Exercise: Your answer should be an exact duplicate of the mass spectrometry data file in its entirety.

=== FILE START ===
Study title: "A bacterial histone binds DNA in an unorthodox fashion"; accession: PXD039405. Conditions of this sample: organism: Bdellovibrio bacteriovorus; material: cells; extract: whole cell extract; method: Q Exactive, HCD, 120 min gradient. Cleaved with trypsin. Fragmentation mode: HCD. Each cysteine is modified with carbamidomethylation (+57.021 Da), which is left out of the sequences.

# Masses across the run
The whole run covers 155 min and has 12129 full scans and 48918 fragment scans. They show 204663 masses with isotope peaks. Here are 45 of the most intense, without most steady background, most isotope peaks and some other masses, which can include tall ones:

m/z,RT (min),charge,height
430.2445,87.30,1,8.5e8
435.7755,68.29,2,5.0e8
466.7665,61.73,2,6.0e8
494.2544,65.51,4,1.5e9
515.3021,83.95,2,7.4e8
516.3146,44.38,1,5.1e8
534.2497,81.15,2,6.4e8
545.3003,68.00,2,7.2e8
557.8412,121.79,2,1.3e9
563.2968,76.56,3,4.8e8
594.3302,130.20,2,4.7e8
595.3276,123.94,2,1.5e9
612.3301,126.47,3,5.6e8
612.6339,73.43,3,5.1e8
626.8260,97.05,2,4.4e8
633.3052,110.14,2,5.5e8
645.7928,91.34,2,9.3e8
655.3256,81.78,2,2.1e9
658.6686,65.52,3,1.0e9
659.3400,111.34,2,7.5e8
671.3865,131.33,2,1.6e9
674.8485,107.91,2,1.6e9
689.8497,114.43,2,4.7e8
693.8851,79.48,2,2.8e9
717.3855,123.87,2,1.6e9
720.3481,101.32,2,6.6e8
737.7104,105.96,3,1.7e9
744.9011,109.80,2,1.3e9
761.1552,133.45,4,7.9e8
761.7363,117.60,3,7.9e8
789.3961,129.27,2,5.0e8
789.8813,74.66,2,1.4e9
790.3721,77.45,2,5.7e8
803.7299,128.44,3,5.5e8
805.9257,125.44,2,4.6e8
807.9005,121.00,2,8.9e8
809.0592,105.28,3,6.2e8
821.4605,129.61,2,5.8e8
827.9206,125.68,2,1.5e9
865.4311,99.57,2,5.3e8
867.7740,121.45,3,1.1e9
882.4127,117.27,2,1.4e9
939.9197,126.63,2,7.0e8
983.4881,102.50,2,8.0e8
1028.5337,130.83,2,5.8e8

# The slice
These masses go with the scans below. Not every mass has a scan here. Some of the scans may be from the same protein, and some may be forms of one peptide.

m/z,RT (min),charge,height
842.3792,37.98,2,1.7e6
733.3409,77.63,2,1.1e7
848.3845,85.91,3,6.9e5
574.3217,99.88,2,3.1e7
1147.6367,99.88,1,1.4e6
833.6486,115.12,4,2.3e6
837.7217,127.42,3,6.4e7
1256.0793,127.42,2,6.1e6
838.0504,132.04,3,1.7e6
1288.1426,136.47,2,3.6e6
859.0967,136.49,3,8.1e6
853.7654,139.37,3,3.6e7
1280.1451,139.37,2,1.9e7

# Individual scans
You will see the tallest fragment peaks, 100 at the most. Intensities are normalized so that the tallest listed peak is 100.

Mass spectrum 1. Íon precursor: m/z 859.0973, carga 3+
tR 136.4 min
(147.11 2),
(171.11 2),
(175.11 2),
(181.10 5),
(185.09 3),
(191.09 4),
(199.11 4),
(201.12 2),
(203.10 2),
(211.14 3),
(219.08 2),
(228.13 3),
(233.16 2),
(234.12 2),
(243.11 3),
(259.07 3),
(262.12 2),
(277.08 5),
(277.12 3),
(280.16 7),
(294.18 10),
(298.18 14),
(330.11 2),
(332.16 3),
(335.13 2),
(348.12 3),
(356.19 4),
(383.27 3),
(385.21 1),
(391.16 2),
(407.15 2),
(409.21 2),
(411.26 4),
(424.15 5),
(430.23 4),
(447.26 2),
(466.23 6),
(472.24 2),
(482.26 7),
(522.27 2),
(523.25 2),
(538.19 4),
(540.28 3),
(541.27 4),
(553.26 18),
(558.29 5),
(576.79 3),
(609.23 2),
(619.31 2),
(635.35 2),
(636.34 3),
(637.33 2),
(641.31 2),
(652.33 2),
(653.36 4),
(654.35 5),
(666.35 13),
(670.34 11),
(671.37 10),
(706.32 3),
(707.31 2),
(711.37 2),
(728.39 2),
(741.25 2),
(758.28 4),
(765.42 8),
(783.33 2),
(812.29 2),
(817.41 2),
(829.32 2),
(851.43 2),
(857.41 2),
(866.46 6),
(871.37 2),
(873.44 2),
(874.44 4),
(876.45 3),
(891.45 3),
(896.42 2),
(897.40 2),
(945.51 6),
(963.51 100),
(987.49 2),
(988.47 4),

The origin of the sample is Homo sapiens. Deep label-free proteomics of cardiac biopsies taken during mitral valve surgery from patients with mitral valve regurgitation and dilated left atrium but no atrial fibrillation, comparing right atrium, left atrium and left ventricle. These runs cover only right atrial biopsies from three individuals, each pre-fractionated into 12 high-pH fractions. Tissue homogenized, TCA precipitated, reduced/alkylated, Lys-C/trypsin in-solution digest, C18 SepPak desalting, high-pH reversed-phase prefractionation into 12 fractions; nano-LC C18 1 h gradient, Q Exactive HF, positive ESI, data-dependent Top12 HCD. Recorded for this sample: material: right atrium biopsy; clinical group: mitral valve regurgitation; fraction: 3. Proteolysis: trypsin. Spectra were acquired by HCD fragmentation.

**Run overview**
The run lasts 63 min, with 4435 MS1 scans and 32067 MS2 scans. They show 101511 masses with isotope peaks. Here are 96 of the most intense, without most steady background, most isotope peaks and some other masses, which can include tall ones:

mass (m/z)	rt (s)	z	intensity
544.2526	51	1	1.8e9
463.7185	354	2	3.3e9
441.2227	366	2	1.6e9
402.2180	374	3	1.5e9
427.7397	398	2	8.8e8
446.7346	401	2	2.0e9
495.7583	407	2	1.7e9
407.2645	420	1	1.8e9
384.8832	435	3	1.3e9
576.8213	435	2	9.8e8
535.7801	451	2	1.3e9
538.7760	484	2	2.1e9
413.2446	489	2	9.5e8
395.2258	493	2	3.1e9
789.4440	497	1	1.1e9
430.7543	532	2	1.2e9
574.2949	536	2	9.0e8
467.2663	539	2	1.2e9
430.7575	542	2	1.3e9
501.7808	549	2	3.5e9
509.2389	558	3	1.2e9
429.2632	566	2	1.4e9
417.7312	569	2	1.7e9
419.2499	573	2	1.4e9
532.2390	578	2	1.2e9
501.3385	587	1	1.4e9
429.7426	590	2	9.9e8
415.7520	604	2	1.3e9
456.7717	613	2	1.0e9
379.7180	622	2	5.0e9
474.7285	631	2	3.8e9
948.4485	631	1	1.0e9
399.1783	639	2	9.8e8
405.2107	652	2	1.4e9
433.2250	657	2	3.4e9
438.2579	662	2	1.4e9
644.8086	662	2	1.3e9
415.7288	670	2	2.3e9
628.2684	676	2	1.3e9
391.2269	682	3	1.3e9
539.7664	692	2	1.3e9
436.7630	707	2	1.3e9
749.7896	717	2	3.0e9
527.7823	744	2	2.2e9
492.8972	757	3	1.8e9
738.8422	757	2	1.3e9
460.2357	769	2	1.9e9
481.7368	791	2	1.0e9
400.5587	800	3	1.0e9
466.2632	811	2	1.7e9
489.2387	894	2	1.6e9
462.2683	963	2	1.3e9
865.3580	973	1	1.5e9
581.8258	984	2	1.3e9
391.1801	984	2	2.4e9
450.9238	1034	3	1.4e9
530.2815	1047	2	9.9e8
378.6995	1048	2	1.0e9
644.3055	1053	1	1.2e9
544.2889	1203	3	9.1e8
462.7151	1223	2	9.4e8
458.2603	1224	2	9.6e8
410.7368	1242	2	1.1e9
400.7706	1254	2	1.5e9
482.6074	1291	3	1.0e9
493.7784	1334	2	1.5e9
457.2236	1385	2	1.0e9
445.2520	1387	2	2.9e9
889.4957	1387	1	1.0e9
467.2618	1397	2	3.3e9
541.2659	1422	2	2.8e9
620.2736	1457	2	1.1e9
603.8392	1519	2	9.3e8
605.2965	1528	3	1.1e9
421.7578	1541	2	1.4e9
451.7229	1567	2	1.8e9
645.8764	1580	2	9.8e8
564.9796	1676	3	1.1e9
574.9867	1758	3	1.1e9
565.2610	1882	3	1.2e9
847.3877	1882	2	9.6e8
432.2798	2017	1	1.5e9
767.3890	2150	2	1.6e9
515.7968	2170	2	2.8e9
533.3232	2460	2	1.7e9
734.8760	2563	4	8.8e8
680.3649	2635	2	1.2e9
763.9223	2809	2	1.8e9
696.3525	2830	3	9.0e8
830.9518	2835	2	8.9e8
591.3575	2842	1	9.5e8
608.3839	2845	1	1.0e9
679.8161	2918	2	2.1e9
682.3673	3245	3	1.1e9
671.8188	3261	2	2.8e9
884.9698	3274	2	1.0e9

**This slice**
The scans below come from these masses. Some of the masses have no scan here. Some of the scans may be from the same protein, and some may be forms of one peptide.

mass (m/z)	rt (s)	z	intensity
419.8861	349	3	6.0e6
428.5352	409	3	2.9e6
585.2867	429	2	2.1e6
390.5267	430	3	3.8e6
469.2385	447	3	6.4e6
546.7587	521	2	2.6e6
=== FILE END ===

Study title: "A bacterial histone binds DNA in an unorthodox fashion"; accession: PXD039405. Conditions of this sample: organism: Bdellovibrio bacteriovorus; material: cells; extract: whole cell extract; method: Q Exactive, HCD, 120 min gradient. Cleaved with trypsin. Fragmentation mode: HCD. Each cysteine is modified with carbamidomethylation (+57.021 Da), which is left out of the sequences.

# Masses across the run
The whole run covers 155 min and has 12129 full scans and 48918 fragment scans. They show 204663 masses with isotope peaks. Here are 45 of the most intense, without most steady background, most isotope peaks and some other masses, which can include tall ones:

m/z,RT (min),charge,height
430.2445,87.30,1,8.5e8
435.7755,68.29,2,5.0e8
466.7665,61.73,2,6.0e8
494.2544,65.51,4,1.5e9
515.3021,83.95,2,7.4e8
516.3146,44.38,1,5.1e8
534.2497,81.15,2,6.4e8
545.3003,68.00,2,7.2e8
557.8412,121.79,2,1.3e9
563.2968,76.56,3,4.8e8
594.3302,130.20,2,4.7e8
595.3276,123.94,2,1.5e9
612.3301,126.47,3,5.6e8
612.6339,73.43,3,5.1e8
626.8260,97.05,2,4.4e8
633.3052,110.14,2,5.5e8
645.7928,91.34,2,9.3e8
655.3256,81.78,2,2.1e9
658.6686,65.52,3,1.0e9
659.3400,111.34,2,7.5e8
671.3865,131.33,2,1.6e9
674.8485,107.91,2,1.6e9
689.8497,114.43,2,4.7e8
693.8851,79.48,2,2.8e9
717.3855,123.87,2,1.6e9
720.3481,101.32,2,6.6e8
737.7104,105.96,3,1.7e9
744.9011,109.80,2,1.3e9
761.1552,133.45,4,7.9e8
761.7363,117.60,3,7.9e8
789.3961,129.27,2,5.0e8
789.8813,74.66,2,1.4e9
790.3721,77.45,2,5.7e8
803.7299,128.44,3,5.5e8
805.9257,125.44,2,4.6e8
807.9005,121.00,2,8.9e8
809.0592,105.28,3,6.2e8
821.4605,129.61,2,5.8e8
827.9206,125.68,2,1.5e9
865.4311,99.57,2,5.3e8
867.7740,121.45,3,1.1e9
882.4127,117.27,2,1.4e9
939.9197,126.63,2,7.0e8
983.4881,102.50,2,8.0e8
1028.5337,130.83,2,5.8e8

# The slice
These masses go with the scans below. Not every mass has a scan here. Some of the scans may be from the same protein, and some may be forms of one peptide.

m/z,RT (min),charge,height
842.3792,37.98,2,1.7e6
733.3409,77.63,2,1.1e7
848.3845,85.91,3,6.9e5
574.3217,99.88,2,3.1e7
1147.6367,99.88,1,1.4e6
833.6486,115.12,4,2.3e6
837.7217,127.42,3,6.4e7
1256.0793,127.42,2,6.1e6
838.0504,132.04,3,1.7e6
1288.1426,136.47,2,3.6e6
859.0967,136.49,3,8.1e6
853.7654,139.37,3,3.6e7
1280.1451,139.37,2,1.9e7

# Individual scans
You will see the tallest fragment peaks, 100 at the most. Intensities are normalized so that the tallest listed peak is 100.

Mass spectrum 1. Íon precursor: m/z 859.0973, carga 3+
tR 136.4 min
(147.11 2),
(171.11 2),
(175.11 2),
(181.10 5),
(185.09 3),
(191.09 4),
(199.11 4),
(201.12 2),
(203.10 2),
(211.14 3),
(219.08 2),
(228.13 3),
(233.16 2),
(234.12 2),
(243.11 3),
(259.07 3),
(262.12 2),
(277.08 5),
(277.12 3),
(280.16 7),
(294.18 10),
(298.18 14),
(330.11 2),
(332.16 3),
(335.13 2),
(348.12 3),
(356.19 4),
(383.27 3),
(385.21 1),
(391.16 2),
(407.15 2),
(409.21 2),
(411.26 4),
(424.15 5),
(430.23 4),
(447.26 2),
(466.23 6),
(472.24 2),
(482.26 7),
(522.27 2),
(523.25 2),
(538.19 4),
(540.28 3),
(541.27 4),
(553.26 18),
(558.29 5),
(576.79 3),
(609.23 2),
(619.31 2),
(635.35 2),
(636.34 3),
(637.33 2),
(641.31 2),
(652.33 2),
(653.36 4),
(654.35 5),
(666.35 13),
(670.34 11),
(671.37 10),
(706.32 3),
(707.31 2),
(711.37 2),
(728.39 2),
(741.25 2),
(758.28 4),
(765.42 8),
(783.33 2),
(812.29 2),
(817.41 2),
(829.32 2),
(851.43 2),
(857.41 2),
(866.46 6),
(871.37 2),
(873.44 2),
(874.44 4),
(876.45 3),
(891.45 3),
(896.42 2),
(897.40 2),
(945.51 6),
(963.51 100),
(987.49 2),
(988.47 4),

The origin of the sample is Homo sapiens. Deep label-free proteomics of cardiac biopsies taken during mitral valve surgery from patients with mitral valve regurgitation and dilated left atrium but no atrial fibrillation, comparing right atrium, left atrium and left ventricle. These runs cover only right atrial biopsies from three individuals, each pre-fractionated into 12 high-pH fractions. Tissue homogenized, TCA precipitated, reduced/alkylated, Lys-C/trypsin in-solution digest, C18 SepPak desalting, high-pH reversed-phase prefractionation into 12 fractions; nano-LC C18 1 h gradient, Q Exactive HF, positive ESI, data-dependent Top12 HCD. Recorded for this sample: material: right atrium biopsy; clinical group: mitral valve regurgitation; fraction: 3. Proteolysis: trypsin. Spectra were acquired by HCD fragmentation.

**Run overview**
The run lasts 63 min, with 4435 MS1 scans and 32067 MS2 scans. They show 101511 masses with isotope peaks. Here are 96 of the most intense, without most steady background, most isotope peaks and some other masses, which can include tall ones:

mass (m/z)	rt (s)	z	intensity
544.2526	51	1	1.8e9
463.7185	354	2	3.3e9
441.2227	366	2	1.6e9
402.2180	374	3	1.5e9
427.7397	398	2	8.8e8
446.7346	401	2	2.0e9
495.7583	407	2	1.7e9
407.2645	420	1	1.8e9
384.8832	435	3	1.3e9
576.8213	435	2	9.8e8
535.7801	451	2	1.3e9
538.7760	484	2	2.1e9
413.2446	489	2	9.5e8
395.2258	493	2	3.1e9
789.4440	497	1	1.1e9
430.7543	532	2	1.2e9
574.2949	536	2	9.0e8
467.2663	539	2	1.2e9
430.7575	542	2	1.3e9
501.7808	549	2	3.5e9
509.2389	558	3	1.2e9
429.2632	566	2	1.4e9
417.7312	569	2	1.7e9
419.2499	573	2	1.4e9
532.2390	578	2	1.2e9
501.3385	587	1	1.4e9
429.7426	590	2	9.9e8
415.7520	604	2	1.3e9
456.7717	613	2	1.0e9
379.7180	622	2	5.0e9
474.7285	631	2	3.8e9
948.4485	631	1	1.0e9
399.1783	639	2	9.8e8
405.2107	652	2	1.4e9
433.2250	657	2	3.4e9
438.2579	662	2	1.4e9
644.8086	662	2	1.3e9
415.7288	670	2	2.3e9
628.2684	676	2	1.3e9
391.2269	682	3	1.3e9
539.7664	692	2	1.3e9
436.7630	707	2	1.3e9
749.7896	717	2	3.0e9
527.7823	744	2	2.2e9
492.8972	757	3	1.8e9
738.8422	757	2	1.3e9
460.2357	769	2	1.9e9
481.7368	791	2	1.0e9
400.5587	800	3	1.0e9
466.2632	811	2	1.7e9
489.2387	894	2	1.6e9
462.2683	963	2	1.3e9
865.3580	973	1	1.5e9
581.8258	984	2	1.3e9
391.1801	984	2	2.4e9
450.9238	1034	3	1.4e9
530.2815	1047	2	9.9e8
378.6995	1048	2	1.0e9
644.3055	1053	1	1.2e9
544.2889	1203	3	9.1e8
462.7151	1223	2	9.4e8
458.2603	1224	2	9.6e8
410.7368	1242	2	1.1e9
400.7706	1254	2	1.5e9
482.6074	1291	3	1.0e9
493.7784	1334	2	1.5e9
457.2236	1385	2	1.0e9
445.2520	1387	2	2.9e9
889.4957	1387	1	1.0e9
467.2618	1397	2	3.3e9
541.2659	1422	2	2.8e9
620.2736	1457	2	1.1e9
603.8392	1519	2	9.3e8
605.2965	1528	3	1.1e9
421.7578	1541	2	1.4e9
451.7229	1567	2	1.8e9
645.8764	1580	2	9.8e8
564.9796	1676	3	1.1e9
574.9867	1758	3	1.1e9
565.2610	1882	3	1.2e9
847.3877	1882	2	9.6e8
432.2798	2017	1	1.5e9
767.3890	2150	2	1.6e9
515.7968	2170	2	2.8e9
533.3232	2460	2	1.7e9
734.8760	2563	4	8.8e8
680.3649	2635	2	1.2e9
763.9223	2809	2	1.8e9
696.3525	2830	3	9.0e8
830.9518	2835	2	8.9e8
591.3575	2842	1	9.5e8
608.3839	2845	1	1.0e9
679.8161	2918	2	2.1e9
682.3673	3245	3	1.1e9
671.8188	3261	2	2.8e9
884.9698	3274	2	1.0e9

**This slice**
The scans below come from these masses. Some of the masses have no scan here. Some of the scans may be from the same protein, and some may be forms of one peptide.

mass (m/z)	rt (s)	z	intensity
419.8861	349	3	6.0e6
428.5352	409	3	2.9e6
585.2867	429	2	2.1e6
390.5267	430	3	3.8e6
469.2385	447	3	6.4e6
546.7587	521	2	2.6e6